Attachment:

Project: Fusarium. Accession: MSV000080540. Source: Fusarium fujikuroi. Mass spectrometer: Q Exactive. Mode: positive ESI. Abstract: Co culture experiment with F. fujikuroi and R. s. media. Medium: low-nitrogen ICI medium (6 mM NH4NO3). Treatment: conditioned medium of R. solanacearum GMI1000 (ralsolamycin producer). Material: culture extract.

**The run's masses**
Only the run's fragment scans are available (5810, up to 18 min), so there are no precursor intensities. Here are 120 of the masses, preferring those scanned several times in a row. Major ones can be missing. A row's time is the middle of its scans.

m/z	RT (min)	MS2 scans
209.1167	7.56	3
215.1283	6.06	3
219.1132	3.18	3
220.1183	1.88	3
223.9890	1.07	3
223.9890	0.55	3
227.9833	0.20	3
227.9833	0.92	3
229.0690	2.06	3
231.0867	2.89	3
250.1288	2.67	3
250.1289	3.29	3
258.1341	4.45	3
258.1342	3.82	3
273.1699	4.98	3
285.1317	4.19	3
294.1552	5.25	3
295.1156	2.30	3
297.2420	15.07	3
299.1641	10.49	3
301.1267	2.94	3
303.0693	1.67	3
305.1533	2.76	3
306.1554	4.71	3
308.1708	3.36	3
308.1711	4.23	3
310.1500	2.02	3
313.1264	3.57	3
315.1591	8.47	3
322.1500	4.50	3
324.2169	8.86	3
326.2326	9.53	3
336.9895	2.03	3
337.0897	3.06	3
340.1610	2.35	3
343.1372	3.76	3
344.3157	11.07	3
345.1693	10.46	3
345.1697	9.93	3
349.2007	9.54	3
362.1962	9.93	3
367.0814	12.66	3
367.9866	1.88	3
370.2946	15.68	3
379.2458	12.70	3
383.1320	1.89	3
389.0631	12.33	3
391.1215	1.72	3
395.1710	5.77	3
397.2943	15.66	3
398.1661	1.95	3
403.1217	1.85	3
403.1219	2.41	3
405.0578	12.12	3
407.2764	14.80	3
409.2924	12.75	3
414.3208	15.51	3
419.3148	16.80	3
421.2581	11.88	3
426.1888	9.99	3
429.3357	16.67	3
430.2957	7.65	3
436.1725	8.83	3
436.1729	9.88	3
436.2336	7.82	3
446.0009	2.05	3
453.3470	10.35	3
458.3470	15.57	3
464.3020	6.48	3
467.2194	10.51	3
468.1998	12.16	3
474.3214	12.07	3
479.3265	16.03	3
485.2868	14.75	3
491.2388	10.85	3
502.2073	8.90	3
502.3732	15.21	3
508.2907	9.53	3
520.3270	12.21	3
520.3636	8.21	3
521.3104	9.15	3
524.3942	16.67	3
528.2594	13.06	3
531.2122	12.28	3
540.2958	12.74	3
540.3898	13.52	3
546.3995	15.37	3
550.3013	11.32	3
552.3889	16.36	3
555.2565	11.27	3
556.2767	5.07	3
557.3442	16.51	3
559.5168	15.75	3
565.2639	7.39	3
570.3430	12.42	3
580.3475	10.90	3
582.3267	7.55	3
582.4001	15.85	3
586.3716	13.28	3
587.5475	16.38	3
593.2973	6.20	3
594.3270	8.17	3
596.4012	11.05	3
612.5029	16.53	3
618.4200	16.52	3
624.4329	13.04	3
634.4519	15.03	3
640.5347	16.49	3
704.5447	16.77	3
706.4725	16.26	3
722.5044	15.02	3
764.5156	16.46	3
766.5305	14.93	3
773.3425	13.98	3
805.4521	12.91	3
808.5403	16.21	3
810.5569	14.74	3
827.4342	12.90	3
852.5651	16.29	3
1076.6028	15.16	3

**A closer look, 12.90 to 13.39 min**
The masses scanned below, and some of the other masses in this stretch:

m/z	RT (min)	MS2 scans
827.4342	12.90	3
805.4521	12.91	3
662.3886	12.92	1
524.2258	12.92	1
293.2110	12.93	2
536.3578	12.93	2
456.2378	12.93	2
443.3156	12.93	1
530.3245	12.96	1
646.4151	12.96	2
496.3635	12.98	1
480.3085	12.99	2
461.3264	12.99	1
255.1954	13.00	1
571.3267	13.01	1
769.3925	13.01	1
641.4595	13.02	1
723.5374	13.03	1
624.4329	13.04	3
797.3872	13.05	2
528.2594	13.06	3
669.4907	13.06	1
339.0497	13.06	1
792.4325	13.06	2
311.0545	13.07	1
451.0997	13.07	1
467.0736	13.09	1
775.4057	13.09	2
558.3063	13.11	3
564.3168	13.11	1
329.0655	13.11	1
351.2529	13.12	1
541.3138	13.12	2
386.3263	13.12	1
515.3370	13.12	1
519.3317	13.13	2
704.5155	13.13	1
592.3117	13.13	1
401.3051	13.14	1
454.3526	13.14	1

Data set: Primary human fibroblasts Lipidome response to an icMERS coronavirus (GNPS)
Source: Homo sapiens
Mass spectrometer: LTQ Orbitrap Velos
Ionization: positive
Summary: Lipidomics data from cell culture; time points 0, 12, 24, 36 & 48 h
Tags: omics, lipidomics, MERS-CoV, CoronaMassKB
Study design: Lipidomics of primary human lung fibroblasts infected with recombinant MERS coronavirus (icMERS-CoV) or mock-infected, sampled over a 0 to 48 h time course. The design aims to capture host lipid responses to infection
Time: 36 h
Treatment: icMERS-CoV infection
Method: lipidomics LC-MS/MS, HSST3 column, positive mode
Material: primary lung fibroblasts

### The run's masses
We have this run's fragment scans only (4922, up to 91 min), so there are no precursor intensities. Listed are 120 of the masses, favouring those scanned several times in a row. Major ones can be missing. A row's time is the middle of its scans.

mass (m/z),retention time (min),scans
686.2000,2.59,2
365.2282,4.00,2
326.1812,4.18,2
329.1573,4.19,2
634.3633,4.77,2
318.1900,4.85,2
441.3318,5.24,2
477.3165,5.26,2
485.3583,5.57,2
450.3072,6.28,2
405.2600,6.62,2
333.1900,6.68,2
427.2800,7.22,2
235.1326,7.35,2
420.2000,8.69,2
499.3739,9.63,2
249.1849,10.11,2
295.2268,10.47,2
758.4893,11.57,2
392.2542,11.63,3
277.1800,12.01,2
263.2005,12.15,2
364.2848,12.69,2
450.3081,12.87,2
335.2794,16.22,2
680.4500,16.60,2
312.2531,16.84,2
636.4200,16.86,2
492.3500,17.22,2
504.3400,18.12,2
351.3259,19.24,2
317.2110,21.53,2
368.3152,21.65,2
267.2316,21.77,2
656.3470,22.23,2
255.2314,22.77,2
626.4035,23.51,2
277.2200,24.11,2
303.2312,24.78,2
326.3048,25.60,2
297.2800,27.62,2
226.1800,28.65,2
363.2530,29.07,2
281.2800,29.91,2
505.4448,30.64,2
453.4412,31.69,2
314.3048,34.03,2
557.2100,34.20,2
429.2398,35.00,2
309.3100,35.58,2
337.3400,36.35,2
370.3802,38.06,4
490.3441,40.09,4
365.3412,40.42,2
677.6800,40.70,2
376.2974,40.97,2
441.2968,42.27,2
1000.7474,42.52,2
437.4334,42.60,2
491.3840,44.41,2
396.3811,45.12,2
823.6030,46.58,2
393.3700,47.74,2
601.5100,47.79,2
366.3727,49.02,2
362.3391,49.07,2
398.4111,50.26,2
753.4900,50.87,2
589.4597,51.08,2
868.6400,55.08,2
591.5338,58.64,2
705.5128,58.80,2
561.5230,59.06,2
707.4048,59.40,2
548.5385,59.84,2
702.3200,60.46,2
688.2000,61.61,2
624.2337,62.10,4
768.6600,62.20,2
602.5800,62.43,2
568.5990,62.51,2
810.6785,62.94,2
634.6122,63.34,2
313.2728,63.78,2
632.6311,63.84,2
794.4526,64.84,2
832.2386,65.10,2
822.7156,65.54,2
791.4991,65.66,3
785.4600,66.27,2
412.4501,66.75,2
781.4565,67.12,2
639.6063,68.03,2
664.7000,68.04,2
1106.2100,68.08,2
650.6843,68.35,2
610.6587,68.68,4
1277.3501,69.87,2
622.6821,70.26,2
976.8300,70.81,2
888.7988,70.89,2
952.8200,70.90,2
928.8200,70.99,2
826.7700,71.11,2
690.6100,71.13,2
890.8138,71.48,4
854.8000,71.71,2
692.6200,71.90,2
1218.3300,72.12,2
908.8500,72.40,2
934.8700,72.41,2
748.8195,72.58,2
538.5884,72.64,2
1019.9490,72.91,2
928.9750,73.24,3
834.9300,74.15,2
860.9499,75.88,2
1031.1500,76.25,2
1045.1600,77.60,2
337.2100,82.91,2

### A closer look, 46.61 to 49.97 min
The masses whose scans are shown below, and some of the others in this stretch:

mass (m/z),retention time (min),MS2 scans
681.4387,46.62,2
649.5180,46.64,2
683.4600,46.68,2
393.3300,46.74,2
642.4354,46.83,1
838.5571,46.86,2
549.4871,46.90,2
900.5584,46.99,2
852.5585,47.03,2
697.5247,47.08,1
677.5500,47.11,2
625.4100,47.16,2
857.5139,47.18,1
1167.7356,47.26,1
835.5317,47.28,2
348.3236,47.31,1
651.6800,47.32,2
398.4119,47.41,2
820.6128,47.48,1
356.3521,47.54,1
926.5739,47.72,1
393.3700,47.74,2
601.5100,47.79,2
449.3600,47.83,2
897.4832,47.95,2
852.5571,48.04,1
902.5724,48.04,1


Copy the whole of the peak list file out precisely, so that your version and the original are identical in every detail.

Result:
Project: Fusarium. Accession: MSV000080540. Source: Fusarium fujikuroi. Mass spectrometer: Q Exactive. Mode: positive ESI. Abstract: Co culture experiment with F. fujikuroi and R. s. media. Medium: low-nitrogen ICI medium (6 mM NH4NO3). Treatment: conditioned medium of R. solanacearum GMI1000 (ralsolamycin producer). Material: culture extract.

**The run's masses**
Only the run's fragment scans are available (5810, up to 18 min), so there are no precursor intensities. Here are 120 of the masses, preferring those scanned several times in a row. Major ones can be missing. A row's time is the middle of its scans.

m/z	RT (min)	MS2 scans
209.1167	7.56	3
215.1283	6.06	3
219.1132	3.18	3
220.1183	1.88	3
223.9890	1.07	3
223.9890	0.55	3
227.9833	0.20	3
227.9833	0.92	3
229.0690	2.06	3
231.0867	2.89	3
250.1288	2.67	3
250.1289	3.29	3
258.1341	4.45	3
258.1342	3.82	3
273.1699	4.98	3
285.1317	4.19	3
294.1552	5.25	3
295.1156	2.30	3
297.2420	15.07	3
299.1641	10.49	3
301.1267	2.94	3
303.0693	1.67	3
305.1533	2.76	3
306.1554	4.71	3
308.1708	3.36	3
308.1711	4.23	3
310.1500	2.02	3
313.1264	3.57	3
315.1591	8.47	3
322.1500	4.50	3
324.2169	8.86	3
326.2326	9.53	3
336.9895	2.03	3
337.0897	3.06	3
340.1610	2.35	3
343.1372	3.76	3
344.3157	11.07	3
345.1693	10.46	3
345.1697	9.93	3
349.2007	9.54	3
362.1962	9.93	3
367.0814	12.66	3
367.9866	1.88	3
370.2946	15.68	3
379.2458	12.70	3
383.1320	1.89	3
389.0631	12.33	3
391.1215	1.72	3
395.1710	5.77	3
397.2943	15.66	3
398.1661	1.95	3
403.1217	1.85	3
403.1219	2.41	3
405.0578	12.12	3
407.2764	14.80	3
409.2924	12.75	3
414.3208	15.51	3
419.3148	16.80	3
421.2581	11.88	3
426.1888	9.99	3
429.3357	16.67	3
430.2957	7.65	3
436.1725	8.83	3
436.1729	9.88	3
436.2336	7.82	3
446.0009	2.05	3
453.3470	10.35	3
458.3470	15.57	3
464.3020	6.48	3
467.2194	10.51	3
468.1998	12.16	3
474.3214	12.07	3
479.3265	16.03	3
485.2868	14.75	3
491.2388	10.85	3
502.2073	8.90	3
502.3732	15.21	3
508.2907	9.53	3
520.3270	12.21	3
520.3636	8.21	3
521.3104	9.15	3
524.3942	16.67	3
528.2594	13.06	3
531.2122	12.28	3
540.2958	12.74	3
540.3898	13.52	3
546.3995	15.37	3
550.3013	11.32	3
552.3889	16.36	3
555.2565	11.27	3
556.2767	5.07	3
557.3442	16.51	3
559.5168	15.75	3
565.2639	7.39	3
570.3430	12.42	3
580.3475	10.90	3
582.3267	7.55	3
582.4001	15.85	3
586.3716	13.28	3
587.5475	16.38	3
593.2973	6.20	3
594.3270	8.17	3
596.4012	11.05	3
612.5029	16.53	3
618.4200	16.52	3
624.4329	13.04	3
634.4519	15.03	3
640.5347	16.49	3
704.5447	16.77	3
706.4725	16.26	3
722.5044	15.02	3
764.5156	16.46	3
766.5305	14.93	3
773.3425	13.98	3
805.4521	12.91	3
808.5403	16.21	3
810.5569	14.74	3
827.4342	12.90	3
852.5651	16.29	3
1076.6028	15.16	3

**A closer look, 12.90 to 13.39 min**
The masses scanned below, and some of the other masses in this stretch:

m/z	RT (min)	MS2 scans
827.4342	12.90	3
805.4521	12.91	3
662.3886	12.92	1
524.2258	12.92	1
293.2110	12.93	2
536.3578	12.93	2
456.2378	12.93	2
443.3156	12.93	1
530.3245	12.96	1
646.4151	12.96	2
496.3635	12.98	1
480.3085	12.99	2
461.3264	12.99	1
255.1954	13.00	1
571.3267	13.01	1
769.3925	13.01	1
641.4595	13.02	1
723.5374	13.03	1
624.4329	13.04	3
797.3872	13.05	2
528.2594	13.06	3
669.4907	13.06	1
339.0497	13.06	1
792.4325	13.06	2
311.0545	13.07	1
451.0997	13.07	1
467.0736	13.09	1
775.4057	13.09	2
558.3063	13.11	3
564.3168	13.11	1
329.0655	13.11	1
351.2529	13.12	1
541.3138	13.12	2
386.3263	13.12	1
515.3370	13.12	1
519.3317	13.13	2
704.5155	13.13	1
592.3117	13.13	1
401.3051	13.14	1
454.3526	13.14	1

Data set: Primary human fibroblasts Lipidome response to an icMERS coronavirus (GNPS)
Source: Homo sapiens
Mass spectrometer: LTQ Orbitrap Velos
Ionization: positive
Summary: Lipidomics data from cell culture; time points 0, 12, 24, 36 & 48 h
Tags: omics, lipidomics, MERS-CoV, CoronaMassKB
Study design: Lipidomics of primary human lung fibroblasts infected with recombinant MERS coronavirus (icMERS-CoV) or mock-infected, sampled over a 0 to 48 h time course. The design aims to capture host lipid responses to infection
Time: 36 h
Treatment: icMERS-CoV infection
Method: lipidomics LC-MS/MS, HSST3 column, positive mode
Material: primary lung fibroblasts

### The run's masses
We have this run's fragment scans only (4922, up to 91 min), so there are no precursor intensities. Listed are 120 of the masses, favouring those scanned several times in a row. Major ones can be missing. A row's time is the middle of its scans.

mass (m/z),retention time (min),scans
686.2000,2.59,2
365.2282,4.00,2
326.1812,4.18,2
329.1573,4.19,2
634.3633,4.77,2
318.1900,4.85,2
441.3318,5.24,2
477.3165,5.26,2
485.3583,5.57,2
450.3072,6.28,2
405.2600,6.62,2
333.1900,6.68,2
427.2800,7.22,2
235.1326,7.35,2
420.2000,8.69,2
499.3739,9.63,2
249.1849,10.11,2
295.2268,10.47,2
758.4893,11.57,2
392.2542,11.63,3
277.1800,12.01,2
263.2005,12.15,2
364.2848,12.69,2
450.3081,12.87,2
335.2794,16.22,2
680.4500,16.60,2
312.2531,16.84,2
636.4200,16.86,2
492.3500,17.22,2
504.3400,18.12,2
351.3259,19.24,2
317.2110,21.53,2
368.3152,21.65,2
267.2316,21.77,2
656.3470,22.23,2
255.2314,22.77,2
626.4035,23.51,2
277.2200,24.11,2
303.2312,24.78,2
326.3048,25.60,2
297.2800,27.62,2
226.1800,28.65,2
363.2530,29.07,2
281.2800,29.91,2
505.4448,30.64,2
453.4412,31.69,2
314.3048,34.03,2
557.2100,34.20,2
429.2398,35.00,2
309.3100,35.58,2
337.3400,36.35,2
370.3802,38.06,4
490.3441,40.09,4
365.3412,40.42,2
677.6800,40.70,2
376.2974,40.97,2
441.2968,42.27,2
1000.7474,42.52,2
437.4334,42.60,2
491.3840,44.41,2
396.3811,45.12,2
823.6030,46.58,2
393.3700,47.74,2
601.5100,47.79,2
366.3727,49.02,2
362.3391,49.07,2
398.4111,50.26,2
753.4900,50.87,2
589.4597,51.08,2
868.6400,55.08,2
591.5338,58.64,2
705.5128,58.80,2
561.5230,59.06,2
707.4048,59.40,2
548.5385,59.84,2
702.3200,60.46,2
688.2000,61.61,2
624.2337,62.10,4
768.6600,62.20,2
602.5800,62.43,2
568.5990,62.51,2
810.6785,62.94,2
634.6122,63.34,2
313.2728,63.78,2
632.6311,63.84,2
794.4526,64.84,2
832.2386,65.10,2
822.7156,65.54,2
791.4991,65.66,3
785.4600,66.27,2
412.4501,66.75,2
781.4565,67.12,2
639.6063,68.03,2
664.7000,68.04,2
1106.2100,68.08,2
650.6843,68.35,2
610.6587,68.68,4
1277.3501,69.87,2
622.6821,70.26,2
976.8300,70.81,2
888.7988,70.89,2
952.8200,70.90,2
928.8200,70.99,2
826.7700,71.11,2
690.6100,71.13,2
890.8138,71.48,4
854.8000,71.71,2
692.6200,71.90,2
1218.3300,72.12,2
908.8500,72.40,2
934.8700,72.41,2
748.8195,72.58,2
538.5884,72.64,2
1019.9490,72.91,2
928.9750,73.24,3
834.9300,74.15,2
860.9499,75.88,2
1031.1500,76.25,2
1045.1600,77.60,2
337.2100,82.91,2

### A closer look, 46.61 to 49.97 min
The masses whose scans are shown below, and some of the others in this stretch:

mass (m/z),retention time (min),MS2 scans
681.4387,46.62,2
649.5180,46.64,2
683.4600,46.68,2
393.3300,46.74,2
642.4354,46.83,1
838.5571,46.86,2
549.4871,46.90,2
900.5584,46.99,2
852.5585,47.03,2
697.5247,47.08,1
677.5500,47.11,2
625.4100,47.16,2
857.5139,47.18,1
1167.7356,47.26,1
835.5317,47.28,2
348.3236,47.31,1
651.6800,47.32,2
398.4119,47.41,2
820.6128,47.48,1
356.3521,47.54,1
926.5739,47.72,1
393.3700,47.74,2
601.5100,47.79,2
449.3600,47.83,2
897.4832,47.95,2
852.5571,48.04,1
902.5724,48.04,1